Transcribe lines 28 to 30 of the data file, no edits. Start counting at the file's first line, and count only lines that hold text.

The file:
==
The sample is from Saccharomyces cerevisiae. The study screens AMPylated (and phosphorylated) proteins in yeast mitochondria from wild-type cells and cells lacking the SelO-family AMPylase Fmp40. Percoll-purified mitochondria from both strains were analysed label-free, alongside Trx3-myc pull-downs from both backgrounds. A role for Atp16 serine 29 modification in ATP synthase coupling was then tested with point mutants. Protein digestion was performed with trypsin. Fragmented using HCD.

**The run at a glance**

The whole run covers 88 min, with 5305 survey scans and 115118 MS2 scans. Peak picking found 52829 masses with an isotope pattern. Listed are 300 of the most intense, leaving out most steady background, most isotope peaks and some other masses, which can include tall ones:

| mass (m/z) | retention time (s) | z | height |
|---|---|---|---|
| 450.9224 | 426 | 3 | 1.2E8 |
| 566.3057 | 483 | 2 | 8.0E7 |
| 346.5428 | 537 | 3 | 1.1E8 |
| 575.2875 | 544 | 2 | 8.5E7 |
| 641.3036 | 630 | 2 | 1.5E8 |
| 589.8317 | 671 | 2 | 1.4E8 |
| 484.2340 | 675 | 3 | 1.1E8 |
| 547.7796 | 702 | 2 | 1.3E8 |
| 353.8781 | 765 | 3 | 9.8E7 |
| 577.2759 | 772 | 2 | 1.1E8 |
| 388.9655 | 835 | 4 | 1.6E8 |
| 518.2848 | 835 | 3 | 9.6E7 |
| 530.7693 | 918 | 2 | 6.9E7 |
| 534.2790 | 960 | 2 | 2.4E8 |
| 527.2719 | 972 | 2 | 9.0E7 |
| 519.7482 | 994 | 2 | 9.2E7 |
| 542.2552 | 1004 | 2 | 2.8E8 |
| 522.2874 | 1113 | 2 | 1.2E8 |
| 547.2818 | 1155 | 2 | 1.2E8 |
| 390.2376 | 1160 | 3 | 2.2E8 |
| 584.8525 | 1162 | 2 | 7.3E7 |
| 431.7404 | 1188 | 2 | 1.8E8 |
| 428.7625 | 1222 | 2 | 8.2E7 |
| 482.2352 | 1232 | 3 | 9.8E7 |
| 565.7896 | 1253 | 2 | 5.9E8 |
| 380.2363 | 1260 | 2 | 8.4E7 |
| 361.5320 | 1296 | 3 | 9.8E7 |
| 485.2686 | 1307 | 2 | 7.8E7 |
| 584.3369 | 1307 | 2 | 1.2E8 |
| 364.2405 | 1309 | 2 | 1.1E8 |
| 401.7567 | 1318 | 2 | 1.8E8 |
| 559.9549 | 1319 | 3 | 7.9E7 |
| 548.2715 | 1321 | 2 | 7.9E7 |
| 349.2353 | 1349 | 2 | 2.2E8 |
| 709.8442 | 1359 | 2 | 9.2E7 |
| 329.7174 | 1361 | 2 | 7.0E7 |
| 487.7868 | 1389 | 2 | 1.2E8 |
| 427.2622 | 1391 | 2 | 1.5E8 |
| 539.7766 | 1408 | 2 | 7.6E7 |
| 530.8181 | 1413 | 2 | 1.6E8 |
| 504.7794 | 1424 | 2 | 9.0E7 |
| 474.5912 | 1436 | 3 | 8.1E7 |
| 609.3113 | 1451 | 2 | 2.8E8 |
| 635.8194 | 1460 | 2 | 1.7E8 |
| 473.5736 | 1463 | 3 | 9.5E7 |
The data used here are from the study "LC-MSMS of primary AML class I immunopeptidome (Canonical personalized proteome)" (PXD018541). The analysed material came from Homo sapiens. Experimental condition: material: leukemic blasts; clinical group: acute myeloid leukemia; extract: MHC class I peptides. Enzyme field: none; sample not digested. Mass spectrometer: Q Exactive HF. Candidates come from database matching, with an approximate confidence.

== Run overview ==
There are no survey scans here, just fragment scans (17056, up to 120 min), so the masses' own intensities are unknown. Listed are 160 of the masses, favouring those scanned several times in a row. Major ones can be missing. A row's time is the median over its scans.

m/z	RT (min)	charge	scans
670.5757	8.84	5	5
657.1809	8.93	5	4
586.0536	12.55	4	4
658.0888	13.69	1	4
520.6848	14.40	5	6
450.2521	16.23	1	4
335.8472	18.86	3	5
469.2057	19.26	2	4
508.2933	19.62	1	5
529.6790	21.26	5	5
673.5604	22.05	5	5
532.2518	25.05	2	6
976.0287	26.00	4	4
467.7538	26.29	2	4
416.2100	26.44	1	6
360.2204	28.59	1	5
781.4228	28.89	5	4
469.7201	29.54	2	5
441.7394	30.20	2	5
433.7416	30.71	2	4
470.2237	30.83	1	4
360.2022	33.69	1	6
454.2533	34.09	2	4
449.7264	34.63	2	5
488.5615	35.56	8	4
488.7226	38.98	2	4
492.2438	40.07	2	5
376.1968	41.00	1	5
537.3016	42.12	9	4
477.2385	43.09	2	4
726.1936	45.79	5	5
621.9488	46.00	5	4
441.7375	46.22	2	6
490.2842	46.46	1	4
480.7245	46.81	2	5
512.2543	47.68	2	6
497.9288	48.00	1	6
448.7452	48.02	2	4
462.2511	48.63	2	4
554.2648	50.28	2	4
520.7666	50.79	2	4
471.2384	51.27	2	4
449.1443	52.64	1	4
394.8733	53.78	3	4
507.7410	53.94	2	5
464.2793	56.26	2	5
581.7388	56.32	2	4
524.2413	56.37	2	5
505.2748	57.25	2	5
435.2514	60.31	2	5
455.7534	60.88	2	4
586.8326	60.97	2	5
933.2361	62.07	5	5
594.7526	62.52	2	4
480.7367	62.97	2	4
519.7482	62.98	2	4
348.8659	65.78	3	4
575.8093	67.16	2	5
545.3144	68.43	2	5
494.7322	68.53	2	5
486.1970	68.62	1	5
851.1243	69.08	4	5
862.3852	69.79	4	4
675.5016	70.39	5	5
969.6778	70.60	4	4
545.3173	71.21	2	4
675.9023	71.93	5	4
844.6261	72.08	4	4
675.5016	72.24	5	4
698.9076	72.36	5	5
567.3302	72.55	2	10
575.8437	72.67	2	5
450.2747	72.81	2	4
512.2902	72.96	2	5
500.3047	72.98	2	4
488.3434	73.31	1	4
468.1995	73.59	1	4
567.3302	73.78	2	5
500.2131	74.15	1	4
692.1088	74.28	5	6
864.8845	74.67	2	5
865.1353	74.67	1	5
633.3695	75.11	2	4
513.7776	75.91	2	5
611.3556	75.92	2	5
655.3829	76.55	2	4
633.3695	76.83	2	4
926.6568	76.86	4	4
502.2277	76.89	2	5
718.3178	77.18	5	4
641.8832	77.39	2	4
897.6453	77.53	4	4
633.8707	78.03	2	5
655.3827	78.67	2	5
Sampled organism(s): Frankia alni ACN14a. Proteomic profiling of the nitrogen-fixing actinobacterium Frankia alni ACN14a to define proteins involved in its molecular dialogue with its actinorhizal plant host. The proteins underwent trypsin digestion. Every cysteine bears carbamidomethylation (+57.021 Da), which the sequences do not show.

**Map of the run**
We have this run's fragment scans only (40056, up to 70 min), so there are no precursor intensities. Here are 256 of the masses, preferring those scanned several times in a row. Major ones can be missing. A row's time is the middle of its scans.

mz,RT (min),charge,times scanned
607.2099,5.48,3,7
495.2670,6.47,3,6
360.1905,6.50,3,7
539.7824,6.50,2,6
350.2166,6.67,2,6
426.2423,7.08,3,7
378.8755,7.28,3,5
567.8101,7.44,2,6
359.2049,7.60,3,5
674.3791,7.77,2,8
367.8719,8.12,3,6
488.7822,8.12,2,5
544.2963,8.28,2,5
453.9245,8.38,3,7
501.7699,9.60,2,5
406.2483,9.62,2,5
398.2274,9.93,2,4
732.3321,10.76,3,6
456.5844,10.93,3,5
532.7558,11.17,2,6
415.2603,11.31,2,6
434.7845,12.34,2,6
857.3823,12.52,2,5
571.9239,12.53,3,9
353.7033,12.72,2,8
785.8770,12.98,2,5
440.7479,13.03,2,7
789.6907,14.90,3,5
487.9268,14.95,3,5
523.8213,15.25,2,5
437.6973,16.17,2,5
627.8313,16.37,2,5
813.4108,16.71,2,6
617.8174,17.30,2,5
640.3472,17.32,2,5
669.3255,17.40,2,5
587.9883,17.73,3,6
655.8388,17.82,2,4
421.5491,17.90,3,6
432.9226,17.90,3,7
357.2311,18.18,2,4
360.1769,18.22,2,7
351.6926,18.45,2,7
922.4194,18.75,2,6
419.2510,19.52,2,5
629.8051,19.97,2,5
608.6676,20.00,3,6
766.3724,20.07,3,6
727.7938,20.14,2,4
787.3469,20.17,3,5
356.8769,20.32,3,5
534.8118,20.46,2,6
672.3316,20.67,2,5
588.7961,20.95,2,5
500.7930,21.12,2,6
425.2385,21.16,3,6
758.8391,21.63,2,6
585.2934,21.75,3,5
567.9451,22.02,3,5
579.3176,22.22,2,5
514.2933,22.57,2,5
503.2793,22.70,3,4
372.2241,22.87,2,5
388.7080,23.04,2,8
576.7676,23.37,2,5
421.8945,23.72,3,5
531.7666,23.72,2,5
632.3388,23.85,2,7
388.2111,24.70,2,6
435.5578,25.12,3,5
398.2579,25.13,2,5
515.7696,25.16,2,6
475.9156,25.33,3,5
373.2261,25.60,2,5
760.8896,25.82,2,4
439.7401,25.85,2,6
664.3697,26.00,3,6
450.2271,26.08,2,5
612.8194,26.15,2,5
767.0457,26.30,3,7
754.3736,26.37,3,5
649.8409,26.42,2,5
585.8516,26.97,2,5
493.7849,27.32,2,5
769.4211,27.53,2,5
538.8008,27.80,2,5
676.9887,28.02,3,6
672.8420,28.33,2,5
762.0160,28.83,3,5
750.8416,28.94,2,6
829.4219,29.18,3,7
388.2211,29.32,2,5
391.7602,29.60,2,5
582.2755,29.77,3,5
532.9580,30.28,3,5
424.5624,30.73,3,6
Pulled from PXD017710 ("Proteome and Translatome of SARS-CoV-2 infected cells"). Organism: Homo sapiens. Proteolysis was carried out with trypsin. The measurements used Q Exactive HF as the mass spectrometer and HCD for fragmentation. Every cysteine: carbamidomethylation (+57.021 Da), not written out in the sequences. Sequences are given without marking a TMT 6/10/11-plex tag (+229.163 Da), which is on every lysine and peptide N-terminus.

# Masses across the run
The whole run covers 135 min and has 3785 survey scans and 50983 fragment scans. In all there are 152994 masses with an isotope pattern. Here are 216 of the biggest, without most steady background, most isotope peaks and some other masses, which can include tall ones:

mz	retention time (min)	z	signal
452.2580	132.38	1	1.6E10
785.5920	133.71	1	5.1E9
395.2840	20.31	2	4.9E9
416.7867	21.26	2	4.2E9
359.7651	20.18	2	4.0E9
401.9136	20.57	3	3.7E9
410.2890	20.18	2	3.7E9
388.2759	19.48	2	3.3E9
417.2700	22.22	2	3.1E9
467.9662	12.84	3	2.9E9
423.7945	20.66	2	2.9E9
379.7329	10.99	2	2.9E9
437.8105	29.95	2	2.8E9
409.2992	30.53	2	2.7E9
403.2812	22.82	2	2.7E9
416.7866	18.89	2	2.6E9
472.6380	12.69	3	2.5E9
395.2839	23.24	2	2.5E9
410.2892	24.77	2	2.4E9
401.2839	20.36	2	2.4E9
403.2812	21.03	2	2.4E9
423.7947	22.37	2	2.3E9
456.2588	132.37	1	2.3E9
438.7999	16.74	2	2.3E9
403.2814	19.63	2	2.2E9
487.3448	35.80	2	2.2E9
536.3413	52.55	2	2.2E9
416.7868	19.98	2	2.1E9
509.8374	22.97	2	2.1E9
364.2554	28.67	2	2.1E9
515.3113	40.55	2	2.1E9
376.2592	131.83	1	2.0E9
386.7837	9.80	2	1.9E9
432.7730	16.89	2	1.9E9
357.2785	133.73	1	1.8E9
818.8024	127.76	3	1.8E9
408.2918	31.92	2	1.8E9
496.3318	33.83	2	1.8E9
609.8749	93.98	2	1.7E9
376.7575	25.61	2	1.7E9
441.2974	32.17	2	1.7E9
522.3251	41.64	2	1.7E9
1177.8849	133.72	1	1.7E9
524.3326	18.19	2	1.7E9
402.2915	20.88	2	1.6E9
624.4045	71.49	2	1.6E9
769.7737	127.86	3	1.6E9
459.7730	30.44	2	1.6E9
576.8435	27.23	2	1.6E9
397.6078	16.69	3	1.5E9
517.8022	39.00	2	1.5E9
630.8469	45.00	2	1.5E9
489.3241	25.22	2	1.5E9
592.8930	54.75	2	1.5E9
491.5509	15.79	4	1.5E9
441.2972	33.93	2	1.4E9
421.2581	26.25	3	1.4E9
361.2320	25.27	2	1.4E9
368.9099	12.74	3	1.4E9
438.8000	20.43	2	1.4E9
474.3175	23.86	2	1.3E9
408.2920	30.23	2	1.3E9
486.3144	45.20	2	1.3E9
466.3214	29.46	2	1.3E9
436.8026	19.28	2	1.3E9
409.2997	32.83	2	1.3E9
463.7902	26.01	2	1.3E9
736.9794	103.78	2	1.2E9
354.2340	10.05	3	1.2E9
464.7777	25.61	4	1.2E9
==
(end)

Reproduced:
| 428.7625 | 1222 | 2 | 8.2E7 |
| 482.2352 | 1232 | 3 | 9.8E7 |
| 565.7896 | 1253 | 2 | 5.9E8 |